Participation does not occur in a vacuum; it occurs in the context of community events. Both the venue and the program must be accessible for people with disabilities to participate. This project addresses the need to assessment procedures for assessing accessibility of events and programs by developing and testing a method for measuring opportunities in rural environments (MORE). The goal of this project is to facilitate participation of people with disabilities in community life by promoting community accessibility. The objectives include developing and evaluating methods for assessing event accessibility and MORE, establishing the validity of inner-oberserver reliability of the observation tools, computer the density of opportunity scores for rural communities and make comparisons across communities to examine variability of rural community access, establish a baseline of communities architectural and event accessibility and conduct an 18 month follow-up.

RTC Rural: R6 Rural Contracted Services

Catherine Ipsen

The Rural Contracted Services project explores state Vocational Rehabilitation agency access to job development services provided by vendors in rural communities.  The project includes three studies. Using qualitative interviews with VR informants, Study 1 examines current VR agency purchasing practices for job placement and development services, current provider availability within each state and region, and agency strategies for delivering services when providers are not present. Study 2 is informed by study one to examine how different payment methods affect competitive employment outcomes using RSA 911 data. Study 3 examines vendor decision-making regarding service delivery to rural areas, including the advantages and disadvantages of different payment arrangements such as fee-for-service or milestone payments to overcome geographic risk. We will conduct qualitative interviews with both small and large vendors operating under a variety of payment arrangements.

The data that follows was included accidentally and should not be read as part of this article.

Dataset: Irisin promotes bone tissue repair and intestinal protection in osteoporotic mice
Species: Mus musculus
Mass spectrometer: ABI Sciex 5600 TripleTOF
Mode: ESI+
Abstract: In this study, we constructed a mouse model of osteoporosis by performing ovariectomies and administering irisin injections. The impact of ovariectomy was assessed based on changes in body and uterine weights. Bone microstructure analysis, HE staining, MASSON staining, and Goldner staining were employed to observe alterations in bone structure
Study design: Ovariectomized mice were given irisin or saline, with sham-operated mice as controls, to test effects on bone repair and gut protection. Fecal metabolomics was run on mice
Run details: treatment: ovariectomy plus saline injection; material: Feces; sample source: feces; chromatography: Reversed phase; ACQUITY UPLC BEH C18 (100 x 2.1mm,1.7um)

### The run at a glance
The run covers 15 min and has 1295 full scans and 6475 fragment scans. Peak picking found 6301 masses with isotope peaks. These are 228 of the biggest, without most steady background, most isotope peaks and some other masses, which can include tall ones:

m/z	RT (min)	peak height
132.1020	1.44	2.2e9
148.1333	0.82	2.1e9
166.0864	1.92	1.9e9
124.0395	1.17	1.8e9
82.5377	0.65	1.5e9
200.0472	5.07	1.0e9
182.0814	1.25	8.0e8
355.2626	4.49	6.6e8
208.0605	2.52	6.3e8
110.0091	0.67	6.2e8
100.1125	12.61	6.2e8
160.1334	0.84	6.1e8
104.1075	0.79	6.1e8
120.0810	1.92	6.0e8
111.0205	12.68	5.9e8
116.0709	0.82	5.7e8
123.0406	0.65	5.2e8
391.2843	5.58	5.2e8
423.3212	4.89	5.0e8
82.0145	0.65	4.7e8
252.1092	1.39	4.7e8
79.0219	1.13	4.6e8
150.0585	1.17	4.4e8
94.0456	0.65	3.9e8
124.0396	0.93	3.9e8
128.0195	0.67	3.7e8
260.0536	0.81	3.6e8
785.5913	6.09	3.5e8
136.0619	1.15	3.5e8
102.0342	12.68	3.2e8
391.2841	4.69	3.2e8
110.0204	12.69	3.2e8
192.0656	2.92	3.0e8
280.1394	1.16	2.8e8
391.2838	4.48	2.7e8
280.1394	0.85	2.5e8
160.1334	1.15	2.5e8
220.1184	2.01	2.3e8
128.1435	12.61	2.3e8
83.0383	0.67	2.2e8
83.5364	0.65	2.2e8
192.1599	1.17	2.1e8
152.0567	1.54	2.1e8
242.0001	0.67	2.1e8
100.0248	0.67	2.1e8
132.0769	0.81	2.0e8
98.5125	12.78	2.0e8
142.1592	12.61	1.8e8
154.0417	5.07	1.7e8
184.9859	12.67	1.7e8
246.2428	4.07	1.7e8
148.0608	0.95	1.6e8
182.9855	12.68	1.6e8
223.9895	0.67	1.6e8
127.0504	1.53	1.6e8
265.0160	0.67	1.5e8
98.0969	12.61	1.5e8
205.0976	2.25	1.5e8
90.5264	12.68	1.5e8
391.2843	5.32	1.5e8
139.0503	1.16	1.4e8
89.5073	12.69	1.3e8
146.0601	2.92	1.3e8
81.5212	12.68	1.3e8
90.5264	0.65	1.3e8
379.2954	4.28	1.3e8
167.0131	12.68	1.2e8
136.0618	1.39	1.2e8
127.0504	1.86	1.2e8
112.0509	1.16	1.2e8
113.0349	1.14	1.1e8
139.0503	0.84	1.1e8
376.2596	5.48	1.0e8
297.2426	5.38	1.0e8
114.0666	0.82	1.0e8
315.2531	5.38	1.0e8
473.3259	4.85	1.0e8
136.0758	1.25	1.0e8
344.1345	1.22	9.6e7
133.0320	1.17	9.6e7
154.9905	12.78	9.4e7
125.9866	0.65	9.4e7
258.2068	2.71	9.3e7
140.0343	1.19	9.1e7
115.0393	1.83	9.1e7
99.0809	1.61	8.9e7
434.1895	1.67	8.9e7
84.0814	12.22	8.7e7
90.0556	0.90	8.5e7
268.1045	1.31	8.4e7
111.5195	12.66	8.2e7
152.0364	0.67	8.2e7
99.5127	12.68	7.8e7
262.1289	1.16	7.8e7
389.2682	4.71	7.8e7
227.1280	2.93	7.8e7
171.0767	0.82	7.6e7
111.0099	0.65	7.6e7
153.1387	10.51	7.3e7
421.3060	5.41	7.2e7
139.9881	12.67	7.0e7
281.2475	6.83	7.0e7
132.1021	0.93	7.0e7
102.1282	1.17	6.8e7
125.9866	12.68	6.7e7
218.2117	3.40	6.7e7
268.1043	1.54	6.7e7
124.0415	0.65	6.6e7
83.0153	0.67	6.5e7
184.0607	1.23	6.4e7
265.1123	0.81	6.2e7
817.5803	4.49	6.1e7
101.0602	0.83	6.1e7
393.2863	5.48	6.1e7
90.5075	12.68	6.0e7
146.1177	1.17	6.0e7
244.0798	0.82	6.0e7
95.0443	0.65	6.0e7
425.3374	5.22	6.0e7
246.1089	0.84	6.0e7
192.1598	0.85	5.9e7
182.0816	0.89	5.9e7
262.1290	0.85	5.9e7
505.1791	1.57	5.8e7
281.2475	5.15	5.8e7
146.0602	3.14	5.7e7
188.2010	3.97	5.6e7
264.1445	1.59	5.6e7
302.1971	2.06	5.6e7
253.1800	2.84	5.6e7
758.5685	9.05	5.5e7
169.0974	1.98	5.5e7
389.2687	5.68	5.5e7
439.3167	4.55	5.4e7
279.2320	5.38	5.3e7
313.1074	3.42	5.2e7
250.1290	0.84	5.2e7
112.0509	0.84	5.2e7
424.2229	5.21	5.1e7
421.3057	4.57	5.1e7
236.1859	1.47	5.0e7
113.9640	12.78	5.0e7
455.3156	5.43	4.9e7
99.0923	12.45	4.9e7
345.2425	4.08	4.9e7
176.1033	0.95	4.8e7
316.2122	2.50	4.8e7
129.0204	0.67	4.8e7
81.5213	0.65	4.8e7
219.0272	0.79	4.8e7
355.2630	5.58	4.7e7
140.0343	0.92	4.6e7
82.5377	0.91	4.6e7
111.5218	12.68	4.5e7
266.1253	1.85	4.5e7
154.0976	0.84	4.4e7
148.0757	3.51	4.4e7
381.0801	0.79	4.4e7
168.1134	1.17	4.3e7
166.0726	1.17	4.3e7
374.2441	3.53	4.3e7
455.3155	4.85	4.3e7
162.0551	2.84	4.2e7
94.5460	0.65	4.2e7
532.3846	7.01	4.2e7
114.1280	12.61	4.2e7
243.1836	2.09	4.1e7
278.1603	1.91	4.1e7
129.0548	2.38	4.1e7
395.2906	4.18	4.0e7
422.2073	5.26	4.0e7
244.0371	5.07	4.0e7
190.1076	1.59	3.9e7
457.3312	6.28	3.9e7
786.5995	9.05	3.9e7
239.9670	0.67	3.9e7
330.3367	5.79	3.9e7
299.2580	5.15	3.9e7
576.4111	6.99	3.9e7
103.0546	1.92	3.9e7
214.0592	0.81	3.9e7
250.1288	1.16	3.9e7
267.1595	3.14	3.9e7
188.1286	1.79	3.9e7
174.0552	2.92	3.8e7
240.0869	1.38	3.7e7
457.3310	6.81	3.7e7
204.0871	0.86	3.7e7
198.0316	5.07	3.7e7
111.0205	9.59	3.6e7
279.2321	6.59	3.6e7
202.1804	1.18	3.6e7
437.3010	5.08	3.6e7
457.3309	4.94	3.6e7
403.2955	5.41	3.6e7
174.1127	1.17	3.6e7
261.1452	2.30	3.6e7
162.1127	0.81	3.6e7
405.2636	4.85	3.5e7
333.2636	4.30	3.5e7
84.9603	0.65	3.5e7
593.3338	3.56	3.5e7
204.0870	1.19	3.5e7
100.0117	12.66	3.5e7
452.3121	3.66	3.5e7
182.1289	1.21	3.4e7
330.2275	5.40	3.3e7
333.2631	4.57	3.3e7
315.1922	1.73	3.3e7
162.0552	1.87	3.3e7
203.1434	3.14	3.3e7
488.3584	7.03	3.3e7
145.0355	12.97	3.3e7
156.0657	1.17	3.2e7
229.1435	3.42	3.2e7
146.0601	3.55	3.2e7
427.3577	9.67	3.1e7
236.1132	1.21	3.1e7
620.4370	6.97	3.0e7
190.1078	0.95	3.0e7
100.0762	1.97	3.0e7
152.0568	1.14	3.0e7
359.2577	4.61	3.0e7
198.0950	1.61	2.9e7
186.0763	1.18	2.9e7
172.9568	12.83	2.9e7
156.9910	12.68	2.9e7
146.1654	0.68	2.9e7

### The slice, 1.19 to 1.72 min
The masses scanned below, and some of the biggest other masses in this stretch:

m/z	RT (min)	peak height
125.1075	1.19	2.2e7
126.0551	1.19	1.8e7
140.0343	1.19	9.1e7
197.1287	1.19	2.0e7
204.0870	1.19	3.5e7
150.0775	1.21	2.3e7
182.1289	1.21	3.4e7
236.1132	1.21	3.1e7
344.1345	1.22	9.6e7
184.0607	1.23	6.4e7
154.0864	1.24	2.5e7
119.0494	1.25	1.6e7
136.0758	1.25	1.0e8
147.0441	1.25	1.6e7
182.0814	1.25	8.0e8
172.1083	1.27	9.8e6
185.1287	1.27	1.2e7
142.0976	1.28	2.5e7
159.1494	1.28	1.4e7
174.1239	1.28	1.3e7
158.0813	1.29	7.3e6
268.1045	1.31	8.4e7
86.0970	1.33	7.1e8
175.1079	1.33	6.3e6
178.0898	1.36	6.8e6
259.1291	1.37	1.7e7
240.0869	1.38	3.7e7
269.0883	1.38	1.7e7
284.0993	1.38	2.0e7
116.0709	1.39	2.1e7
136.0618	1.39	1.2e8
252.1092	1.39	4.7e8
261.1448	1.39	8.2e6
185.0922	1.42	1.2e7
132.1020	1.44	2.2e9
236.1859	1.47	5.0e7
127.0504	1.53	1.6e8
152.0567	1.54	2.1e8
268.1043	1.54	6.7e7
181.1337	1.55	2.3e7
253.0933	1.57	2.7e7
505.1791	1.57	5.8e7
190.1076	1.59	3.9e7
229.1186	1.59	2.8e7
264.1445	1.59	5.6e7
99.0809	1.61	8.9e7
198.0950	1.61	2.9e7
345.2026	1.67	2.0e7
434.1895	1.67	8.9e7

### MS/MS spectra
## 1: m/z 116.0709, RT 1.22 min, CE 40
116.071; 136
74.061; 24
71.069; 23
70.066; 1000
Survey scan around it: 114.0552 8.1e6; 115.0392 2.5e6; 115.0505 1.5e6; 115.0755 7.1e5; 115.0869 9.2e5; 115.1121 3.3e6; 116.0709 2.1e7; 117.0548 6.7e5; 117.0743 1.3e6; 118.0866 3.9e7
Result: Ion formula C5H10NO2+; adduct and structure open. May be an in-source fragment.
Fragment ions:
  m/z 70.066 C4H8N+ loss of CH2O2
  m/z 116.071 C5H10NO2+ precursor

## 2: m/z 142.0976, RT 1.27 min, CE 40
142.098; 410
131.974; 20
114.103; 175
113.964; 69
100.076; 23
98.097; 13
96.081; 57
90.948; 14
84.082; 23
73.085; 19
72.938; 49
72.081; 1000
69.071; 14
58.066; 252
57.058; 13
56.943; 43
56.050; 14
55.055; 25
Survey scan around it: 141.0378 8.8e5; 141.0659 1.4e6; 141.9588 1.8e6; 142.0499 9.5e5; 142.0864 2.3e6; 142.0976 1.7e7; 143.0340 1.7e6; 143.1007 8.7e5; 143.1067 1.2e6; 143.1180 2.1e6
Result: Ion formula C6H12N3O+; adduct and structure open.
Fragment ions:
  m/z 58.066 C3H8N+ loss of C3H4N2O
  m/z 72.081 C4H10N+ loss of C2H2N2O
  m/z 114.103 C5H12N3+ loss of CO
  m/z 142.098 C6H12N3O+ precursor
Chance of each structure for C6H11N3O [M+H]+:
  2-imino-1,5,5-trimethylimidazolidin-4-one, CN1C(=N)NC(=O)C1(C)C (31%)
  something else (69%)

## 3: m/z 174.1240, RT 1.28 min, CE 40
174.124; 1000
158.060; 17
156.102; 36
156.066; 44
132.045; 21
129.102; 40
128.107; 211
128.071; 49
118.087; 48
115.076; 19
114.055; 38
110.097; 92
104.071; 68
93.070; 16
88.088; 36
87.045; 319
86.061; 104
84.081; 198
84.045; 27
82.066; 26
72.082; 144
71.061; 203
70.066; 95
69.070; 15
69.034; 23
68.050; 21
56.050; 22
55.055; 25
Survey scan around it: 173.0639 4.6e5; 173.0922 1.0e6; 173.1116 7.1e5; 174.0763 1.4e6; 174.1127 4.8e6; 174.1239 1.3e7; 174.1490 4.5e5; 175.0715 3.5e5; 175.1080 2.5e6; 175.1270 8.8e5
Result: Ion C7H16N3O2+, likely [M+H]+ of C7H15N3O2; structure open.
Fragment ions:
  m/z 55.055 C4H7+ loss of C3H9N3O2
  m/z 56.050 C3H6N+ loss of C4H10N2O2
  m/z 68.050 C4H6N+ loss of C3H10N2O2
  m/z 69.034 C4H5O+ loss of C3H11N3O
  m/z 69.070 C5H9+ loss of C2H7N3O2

Results from these three studies will serve as a basis for developing VR practice recommendations. The recommendations will outline effective third-party payment arrangements that promote access for rural consumers. These findings are important because third party providers often provide the bulk of job placement and development services.  When these services are not available for purchase, VR counselors provide them. For rural consumers, this can significantly delay case progression because many counselors visit out-locations infrequently and are unable to provide timely services (Rigles, Ipsen, Arnold, & Seekins, 2011). Additionally, VR offices indicate that lack of access to community rehabilitation programs “impedes positive consumer outcomes” (U.S. Department of Education, 2005, p. 35).

RTC Rural: R7 The Use of Social Media for Employment

Catherine Ipsen

The Use of Social Media for Employment project is designed to improve VR counselors’ social media and online job search competencies.  To achieve this, we propose two studies.  Study 1 consists of a VR social policy analysis to explore barriers to and facilitators of effective social media use in counseling practice.  We will use policy findings to develop a recommended social media policy that promotes social media and online job search strategies within counseling practice while addressing ethical and confidentiality concerns.  Study 2 is broken into three phases to (1) assess current counselor use and confidence using social media and online job search strategies, (2) develop a social media and online job search training intervention, and (3) evaluate the efficacy of the intervention for increasing counselor use of social media and online job search with their consumers. (